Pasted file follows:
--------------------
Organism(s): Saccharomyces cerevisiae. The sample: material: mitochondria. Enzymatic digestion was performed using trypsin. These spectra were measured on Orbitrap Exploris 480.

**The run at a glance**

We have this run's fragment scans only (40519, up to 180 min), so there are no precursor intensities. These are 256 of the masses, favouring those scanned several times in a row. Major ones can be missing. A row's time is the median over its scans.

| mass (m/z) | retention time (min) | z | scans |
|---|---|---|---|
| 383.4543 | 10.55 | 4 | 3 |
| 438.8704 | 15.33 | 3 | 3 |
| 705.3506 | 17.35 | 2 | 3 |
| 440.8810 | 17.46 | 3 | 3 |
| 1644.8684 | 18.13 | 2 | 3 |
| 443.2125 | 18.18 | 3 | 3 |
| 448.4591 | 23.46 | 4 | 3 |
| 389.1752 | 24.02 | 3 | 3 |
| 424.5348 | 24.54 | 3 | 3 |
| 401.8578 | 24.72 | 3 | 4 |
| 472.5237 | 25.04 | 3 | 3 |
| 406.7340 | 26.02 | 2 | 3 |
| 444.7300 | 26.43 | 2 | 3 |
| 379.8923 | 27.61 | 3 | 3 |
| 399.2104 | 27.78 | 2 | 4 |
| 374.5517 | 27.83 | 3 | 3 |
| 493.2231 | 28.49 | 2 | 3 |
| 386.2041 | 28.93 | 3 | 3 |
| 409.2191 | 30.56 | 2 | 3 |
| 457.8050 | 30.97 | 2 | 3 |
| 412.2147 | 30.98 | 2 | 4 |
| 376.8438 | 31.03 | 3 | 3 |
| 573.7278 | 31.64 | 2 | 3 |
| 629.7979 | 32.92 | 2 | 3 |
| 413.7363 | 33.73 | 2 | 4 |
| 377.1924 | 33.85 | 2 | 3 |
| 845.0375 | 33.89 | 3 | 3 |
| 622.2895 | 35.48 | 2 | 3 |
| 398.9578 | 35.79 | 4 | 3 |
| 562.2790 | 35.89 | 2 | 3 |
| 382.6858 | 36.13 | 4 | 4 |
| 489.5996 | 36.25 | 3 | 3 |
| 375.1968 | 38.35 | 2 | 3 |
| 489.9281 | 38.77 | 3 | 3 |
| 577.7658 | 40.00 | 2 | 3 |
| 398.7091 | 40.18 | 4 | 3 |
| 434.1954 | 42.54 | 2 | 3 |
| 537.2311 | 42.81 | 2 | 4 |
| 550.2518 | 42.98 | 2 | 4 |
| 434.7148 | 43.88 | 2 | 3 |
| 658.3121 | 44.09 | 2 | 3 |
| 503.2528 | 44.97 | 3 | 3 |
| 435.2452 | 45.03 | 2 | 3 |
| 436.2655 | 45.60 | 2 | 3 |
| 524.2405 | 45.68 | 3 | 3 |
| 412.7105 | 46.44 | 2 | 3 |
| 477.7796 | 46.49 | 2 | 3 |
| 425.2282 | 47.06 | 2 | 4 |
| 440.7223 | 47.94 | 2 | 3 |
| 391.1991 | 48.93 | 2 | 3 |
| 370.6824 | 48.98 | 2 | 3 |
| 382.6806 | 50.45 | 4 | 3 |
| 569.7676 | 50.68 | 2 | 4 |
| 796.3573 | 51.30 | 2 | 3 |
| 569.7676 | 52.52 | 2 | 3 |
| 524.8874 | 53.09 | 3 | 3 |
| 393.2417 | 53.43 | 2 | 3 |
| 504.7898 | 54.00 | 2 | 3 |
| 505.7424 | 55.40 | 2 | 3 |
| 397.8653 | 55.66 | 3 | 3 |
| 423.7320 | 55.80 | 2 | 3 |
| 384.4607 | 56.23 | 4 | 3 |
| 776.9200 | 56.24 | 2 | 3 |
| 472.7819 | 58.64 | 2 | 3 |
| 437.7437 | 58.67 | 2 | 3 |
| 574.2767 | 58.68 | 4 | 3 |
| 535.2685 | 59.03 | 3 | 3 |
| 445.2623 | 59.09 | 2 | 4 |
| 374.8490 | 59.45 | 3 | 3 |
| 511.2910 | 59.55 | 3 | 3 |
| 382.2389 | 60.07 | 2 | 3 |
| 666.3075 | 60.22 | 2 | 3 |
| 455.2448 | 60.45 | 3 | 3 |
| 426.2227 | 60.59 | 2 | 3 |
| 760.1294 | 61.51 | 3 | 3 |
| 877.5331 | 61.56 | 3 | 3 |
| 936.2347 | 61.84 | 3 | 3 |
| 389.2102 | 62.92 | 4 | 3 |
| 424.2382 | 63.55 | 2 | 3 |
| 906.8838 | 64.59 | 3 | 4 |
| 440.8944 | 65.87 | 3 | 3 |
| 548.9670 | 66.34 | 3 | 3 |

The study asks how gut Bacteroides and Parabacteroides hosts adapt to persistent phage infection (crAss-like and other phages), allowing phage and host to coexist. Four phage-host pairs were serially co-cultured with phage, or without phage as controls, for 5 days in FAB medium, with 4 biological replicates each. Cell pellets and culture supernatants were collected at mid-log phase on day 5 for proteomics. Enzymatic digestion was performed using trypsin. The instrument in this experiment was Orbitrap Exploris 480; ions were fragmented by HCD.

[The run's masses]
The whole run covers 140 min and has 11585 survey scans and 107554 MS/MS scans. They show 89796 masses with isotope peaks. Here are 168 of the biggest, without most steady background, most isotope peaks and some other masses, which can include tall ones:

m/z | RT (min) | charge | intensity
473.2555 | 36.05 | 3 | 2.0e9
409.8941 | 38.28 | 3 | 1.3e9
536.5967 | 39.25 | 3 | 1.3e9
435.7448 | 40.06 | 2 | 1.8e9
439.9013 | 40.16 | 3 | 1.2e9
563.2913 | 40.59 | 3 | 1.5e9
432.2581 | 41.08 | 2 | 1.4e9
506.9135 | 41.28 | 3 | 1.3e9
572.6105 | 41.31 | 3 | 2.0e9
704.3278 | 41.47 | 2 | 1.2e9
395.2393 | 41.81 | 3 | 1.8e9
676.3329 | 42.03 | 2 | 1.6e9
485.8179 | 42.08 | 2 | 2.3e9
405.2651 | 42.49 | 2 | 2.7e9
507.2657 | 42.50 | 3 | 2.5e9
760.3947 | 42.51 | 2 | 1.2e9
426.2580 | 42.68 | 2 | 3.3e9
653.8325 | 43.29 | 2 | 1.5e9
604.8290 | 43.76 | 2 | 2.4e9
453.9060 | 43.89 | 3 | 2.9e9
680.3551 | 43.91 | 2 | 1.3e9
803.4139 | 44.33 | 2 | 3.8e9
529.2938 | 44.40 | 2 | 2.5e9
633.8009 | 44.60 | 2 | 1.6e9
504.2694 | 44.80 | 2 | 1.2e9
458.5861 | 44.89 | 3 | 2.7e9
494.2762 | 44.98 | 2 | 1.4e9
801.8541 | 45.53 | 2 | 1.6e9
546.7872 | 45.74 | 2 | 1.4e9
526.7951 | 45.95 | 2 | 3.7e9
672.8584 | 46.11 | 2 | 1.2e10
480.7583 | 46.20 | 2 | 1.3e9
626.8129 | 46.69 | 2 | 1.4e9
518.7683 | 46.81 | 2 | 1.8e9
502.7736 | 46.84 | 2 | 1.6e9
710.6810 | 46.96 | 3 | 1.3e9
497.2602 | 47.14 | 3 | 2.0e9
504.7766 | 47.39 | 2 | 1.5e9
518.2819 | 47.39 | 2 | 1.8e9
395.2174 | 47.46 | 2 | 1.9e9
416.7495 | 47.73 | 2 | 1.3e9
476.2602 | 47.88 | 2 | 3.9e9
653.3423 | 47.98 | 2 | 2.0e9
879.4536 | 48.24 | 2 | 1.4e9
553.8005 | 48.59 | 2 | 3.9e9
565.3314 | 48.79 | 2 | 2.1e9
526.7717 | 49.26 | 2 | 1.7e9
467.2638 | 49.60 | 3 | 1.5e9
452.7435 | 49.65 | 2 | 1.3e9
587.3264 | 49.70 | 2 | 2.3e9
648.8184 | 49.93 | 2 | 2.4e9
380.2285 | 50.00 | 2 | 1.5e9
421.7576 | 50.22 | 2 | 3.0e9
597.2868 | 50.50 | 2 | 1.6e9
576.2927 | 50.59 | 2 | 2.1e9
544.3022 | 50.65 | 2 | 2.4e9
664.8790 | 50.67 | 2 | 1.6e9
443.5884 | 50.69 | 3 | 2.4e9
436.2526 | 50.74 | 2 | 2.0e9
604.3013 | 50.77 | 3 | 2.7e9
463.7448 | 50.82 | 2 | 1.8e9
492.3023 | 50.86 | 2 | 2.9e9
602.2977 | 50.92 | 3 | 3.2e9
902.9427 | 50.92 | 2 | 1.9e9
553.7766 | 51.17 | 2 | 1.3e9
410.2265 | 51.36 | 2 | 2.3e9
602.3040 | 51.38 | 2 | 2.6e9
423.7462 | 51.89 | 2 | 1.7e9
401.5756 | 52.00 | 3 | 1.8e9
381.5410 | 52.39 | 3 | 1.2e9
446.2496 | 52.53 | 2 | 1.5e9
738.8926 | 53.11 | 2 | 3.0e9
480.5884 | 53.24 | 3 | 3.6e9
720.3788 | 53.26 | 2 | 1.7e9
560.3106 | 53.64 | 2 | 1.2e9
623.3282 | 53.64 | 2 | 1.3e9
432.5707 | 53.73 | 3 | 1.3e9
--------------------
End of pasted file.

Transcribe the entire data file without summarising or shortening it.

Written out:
Organism(s): Saccharomyces cerevisiae. The sample: material: mitochondria. Enzymatic digestion was performed using trypsin. These spectra were measured on Orbitrap Exploris 480.

**The run at a glance**

We have this run's fragment scans only (40519, up to 180 min), so there are no precursor intensities. These are 256 of the masses, favouring those scanned several times in a row. Major ones can be missing. A row's time is the median over its scans.

| mass (m/z) | retention time (min) | z | scans |
|---|---|---|---|
| 383.4543 | 10.55 | 4 | 3 |
| 438.8704 | 15.33 | 3 | 3 |
| 705.3506 | 17.35 | 2 | 3 |
| 440.8810 | 17.46 | 3 | 3 |
| 1644.8684 | 18.13 | 2 | 3 |
| 443.2125 | 18.18 | 3 | 3 |
| 448.4591 | 23.46 | 4 | 3 |
| 389.1752 | 24.02 | 3 | 3 |
| 424.5348 | 24.54 | 3 | 3 |
| 401.8578 | 24.72 | 3 | 4 |
| 472.5237 | 25.04 | 3 | 3 |
| 406.7340 | 26.02 | 2 | 3 |
| 444.7300 | 26.43 | 2 | 3 |
| 379.8923 | 27.61 | 3 | 3 |
| 399.2104 | 27.78 | 2 | 4 |
| 374.5517 | 27.83 | 3 | 3 |
| 493.2231 | 28.49 | 2 | 3 |
| 386.2041 | 28.93 | 3 | 3 |
| 409.2191 | 30.56 | 2 | 3 |
| 457.8050 | 30.97 | 2 | 3 |
| 412.2147 | 30.98 | 2 | 4 |
| 376.8438 | 31.03 | 3 | 3 |
| 573.7278 | 31.64 | 2 | 3 |
| 629.7979 | 32.92 | 2 | 3 |
| 413.7363 | 33.73 | 2 | 4 |
| 377.1924 | 33.85 | 2 | 3 |
| 845.0375 | 33.89 | 3 | 3 |
| 622.2895 | 35.48 | 2 | 3 |
| 398.9578 | 35.79 | 4 | 3 |
| 562.2790 | 35.89 | 2 | 3 |
| 382.6858 | 36.13 | 4 | 4 |
| 489.5996 | 36.25 | 3 | 3 |
| 375.1968 | 38.35 | 2 | 3 |
| 489.9281 | 38.77 | 3 | 3 |
| 577.7658 | 40.00 | 2 | 3 |
| 398.7091 | 40.18 | 4 | 3 |
| 434.1954 | 42.54 | 2 | 3 |
| 537.2311 | 42.81 | 2 | 4 |
| 550.2518 | 42.98 | 2 | 4 |
| 434.7148 | 43.88 | 2 | 3 |
| 658.3121 | 44.09 | 2 | 3 |
| 503.2528 | 44.97 | 3 | 3 |
| 435.2452 | 45.03 | 2 | 3 |
| 436.2655 | 45.60 | 2 | 3 |
| 524.2405 | 45.68 | 3 | 3 |
| 412.7105 | 46.44 | 2 | 3 |
| 477.7796 | 46.49 | 2 | 3 |
| 425.2282 | 47.06 | 2 | 4 |
| 440.7223 | 47.94 | 2 | 3 |
| 391.1991 | 48.93 | 2 | 3 |
| 370.6824 | 48.98 | 2 | 3 |
| 382.6806 | 50.45 | 4 | 3 |
| 569.7676 | 50.68 | 2 | 4 |
| 796.3573 | 51.30 | 2 | 3 |
| 569.7676 | 52.52 | 2 | 3 |
| 524.8874 | 53.09 | 3 | 3 |
| 393.2417 | 53.43 | 2 | 3 |
| 504.7898 | 54.00 | 2 | 3 |
| 505.7424 | 55.40 | 2 | 3 |
| 397.8653 | 55.66 | 3 | 3 |
| 423.7320 | 55.80 | 2 | 3 |
| 384.4607 | 56.23 | 4 | 3 |
| 776.9200 | 56.24 | 2 | 3 |
| 472.7819 | 58.64 | 2 | 3 |
| 437.7437 | 58.67 | 2 | 3 |
| 574.2767 | 58.68 | 4 | 3 |
| 535.2685 | 59.03 | 3 | 3 |
| 445.2623 | 59.09 | 2 | 4 |
| 374.8490 | 59.45 | 3 | 3 |
| 511.2910 | 59.55 | 3 | 3 |
| 382.2389 | 60.07 | 2 | 3 |
| 666.3075 | 60.22 | 2 | 3 |
| 455.2448 | 60.45 | 3 | 3 |
| 426.2227 | 60.59 | 2 | 3 |
| 760.1294 | 61.51 | 3 | 3 |
| 877.5331 | 61.56 | 3 | 3 |
| 936.2347 | 61.84 | 3 | 3 |
| 389.2102 | 62.92 | 4 | 3 |
| 424.2382 | 63.55 | 2 | 3 |
| 906.8838 | 64.59 | 3 | 4 |
| 440.8944 | 65.87 | 3 | 3 |
| 548.9670 | 66.34 | 3 | 3 |

The study asks how gut Bacteroides and Parabacteroides hosts adapt to persistent phage infection (crAss-like and other phages), allowing phage and host to coexist. Four phage-host pairs were serially co-cultured with phage, or without phage as controls, for 5 days in FAB medium, with 4 biological replicates each. Cell pellets and culture supernatants were collected at mid-log phase on day 5 for proteomics. Enzymatic digestion was performed using trypsin. The instrument in this experiment was Orbitrap Exploris 480; ions were fragmented by HCD.

[The run's masses]
The whole run covers 140 min and has 11585 survey scans and 107554 MS/MS scans. They show 89796 masses with isotope peaks. Here are 168 of the biggest, without most steady background, most isotope peaks and some other masses, which can include tall ones:

m/z | RT (min) | charge | intensity
473.2555 | 36.05 | 3 | 2.0e9
409.8941 | 38.28 | 3 | 1.3e9
536.5967 | 39.25 | 3 | 1.3e9
435.7448 | 40.06 | 2 | 1.8e9
439.9013 | 40.16 | 3 | 1.2e9
563.2913 | 40.59 | 3 | 1.5e9
432.2581 | 41.08 | 2 | 1.4e9
506.9135 | 41.28 | 3 | 1.3e9
572.6105 | 41.31 | 3 | 2.0e9
704.3278 | 41.47 | 2 | 1.2e9
395.2393 | 41.81 | 3 | 1.8e9
676.3329 | 42.03 | 2 | 1.6e9
485.8179 | 42.08 | 2 | 2.3e9
405.2651 | 42.49 | 2 | 2.7e9
507.2657 | 42.50 | 3 | 2.5e9
760.3947 | 42.51 | 2 | 1.2e9
426.2580 | 42.68 | 2 | 3.3e9
653.8325 | 43.29 | 2 | 1.5e9
604.8290 | 43.76 | 2 | 2.4e9
453.9060 | 43.89 | 3 | 2.9e9
680.3551 | 43.91 | 2 | 1.3e9
803.4139 | 44.33 | 2 | 3.8e9
529.2938 | 44.40 | 2 | 2.5e9
633.8009 | 44.60 | 2 | 1.6e9
504.2694 | 44.80 | 2 | 1.2e9
458.5861 | 44.89 | 3 | 2.7e9
494.2762 | 44.98 | 2 | 1.4e9
801.8541 | 45.53 | 2 | 1.6e9
546.7872 | 45.74 | 2 | 1.4e9
526.7951 | 45.95 | 2 | 3.7e9
672.8584 | 46.11 | 2 | 1.2e10
480.7583 | 46.20 | 2 | 1.3e9
626.8129 | 46.69 | 2 | 1.4e9
518.7683 | 46.81 | 2 | 1.8e9
502.7736 | 46.84 | 2 | 1.6e9
710.6810 | 46.96 | 3 | 1.3e9
497.2602 | 47.14 | 3 | 2.0e9
504.7766 | 47.39 | 2 | 1.5e9
518.2819 | 47.39 | 2 | 1.8e9
395.2174 | 47.46 | 2 | 1.9e9
416.7495 | 47.73 | 2 | 1.3e9
476.2602 | 47.88 | 2 | 3.9e9
653.3423 | 47.98 | 2 | 2.0e9
879.4536 | 48.24 | 2 | 1.4e9
553.8005 | 48.59 | 2 | 3.9e9
565.3314 | 48.79 | 2 | 2.1e9
526.7717 | 49.26 | 2 | 1.7e9
467.2638 | 49.60 | 3 | 1.5e9
452.7435 | 49.65 | 2 | 1.3e9
587.3264 | 49.70 | 2 | 2.3e9
648.8184 | 49.93 | 2 | 2.4e9
380.2285 | 50.00 | 2 | 1.5e9
421.7576 | 50.22 | 2 | 3.0e9
597.2868 | 50.50 | 2 | 1.6e9
576.2927 | 50.59 | 2 | 2.1e9
544.3022 | 50.65 | 2 | 2.4e9
664.8790 | 50.67 | 2 | 1.6e9
443.5884 | 50.69 | 3 | 2.4e9
436.2526 | 50.74 | 2 | 2.0e9
604.3013 | 50.77 | 3 | 2.7e9
463.7448 | 50.82 | 2 | 1.8e9
492.3023 | 50.86 | 2 | 2.9e9
602.2977 | 50.92 | 3 | 3.2e9
902.9427 | 50.92 | 2 | 1.9e9
553.7766 | 51.17 | 2 | 1.3e9
410.2265 | 51.36 | 2 | 2.3e9
602.3040 | 51.38 | 2 | 2.6e9
423.7462 | 51.89 | 2 | 1.7e9
401.5756 | 52.00 | 3 | 1.8e9
381.5410 | 52.39 | 3 | 1.2e9
446.2496 | 52.53 | 2 | 1.5e9
738.8926 | 53.11 | 2 | 3.0e9
480.5884 | 53.24 | 3 | 3.6e9
720.3788 | 53.26 | 2 | 1.7e9
560.3106 | 53.64 | 2 | 1.2e9
623.3282 | 53.64 | 2 | 1.3e9
432.5707 | 53.73 | 3 | 1.3e9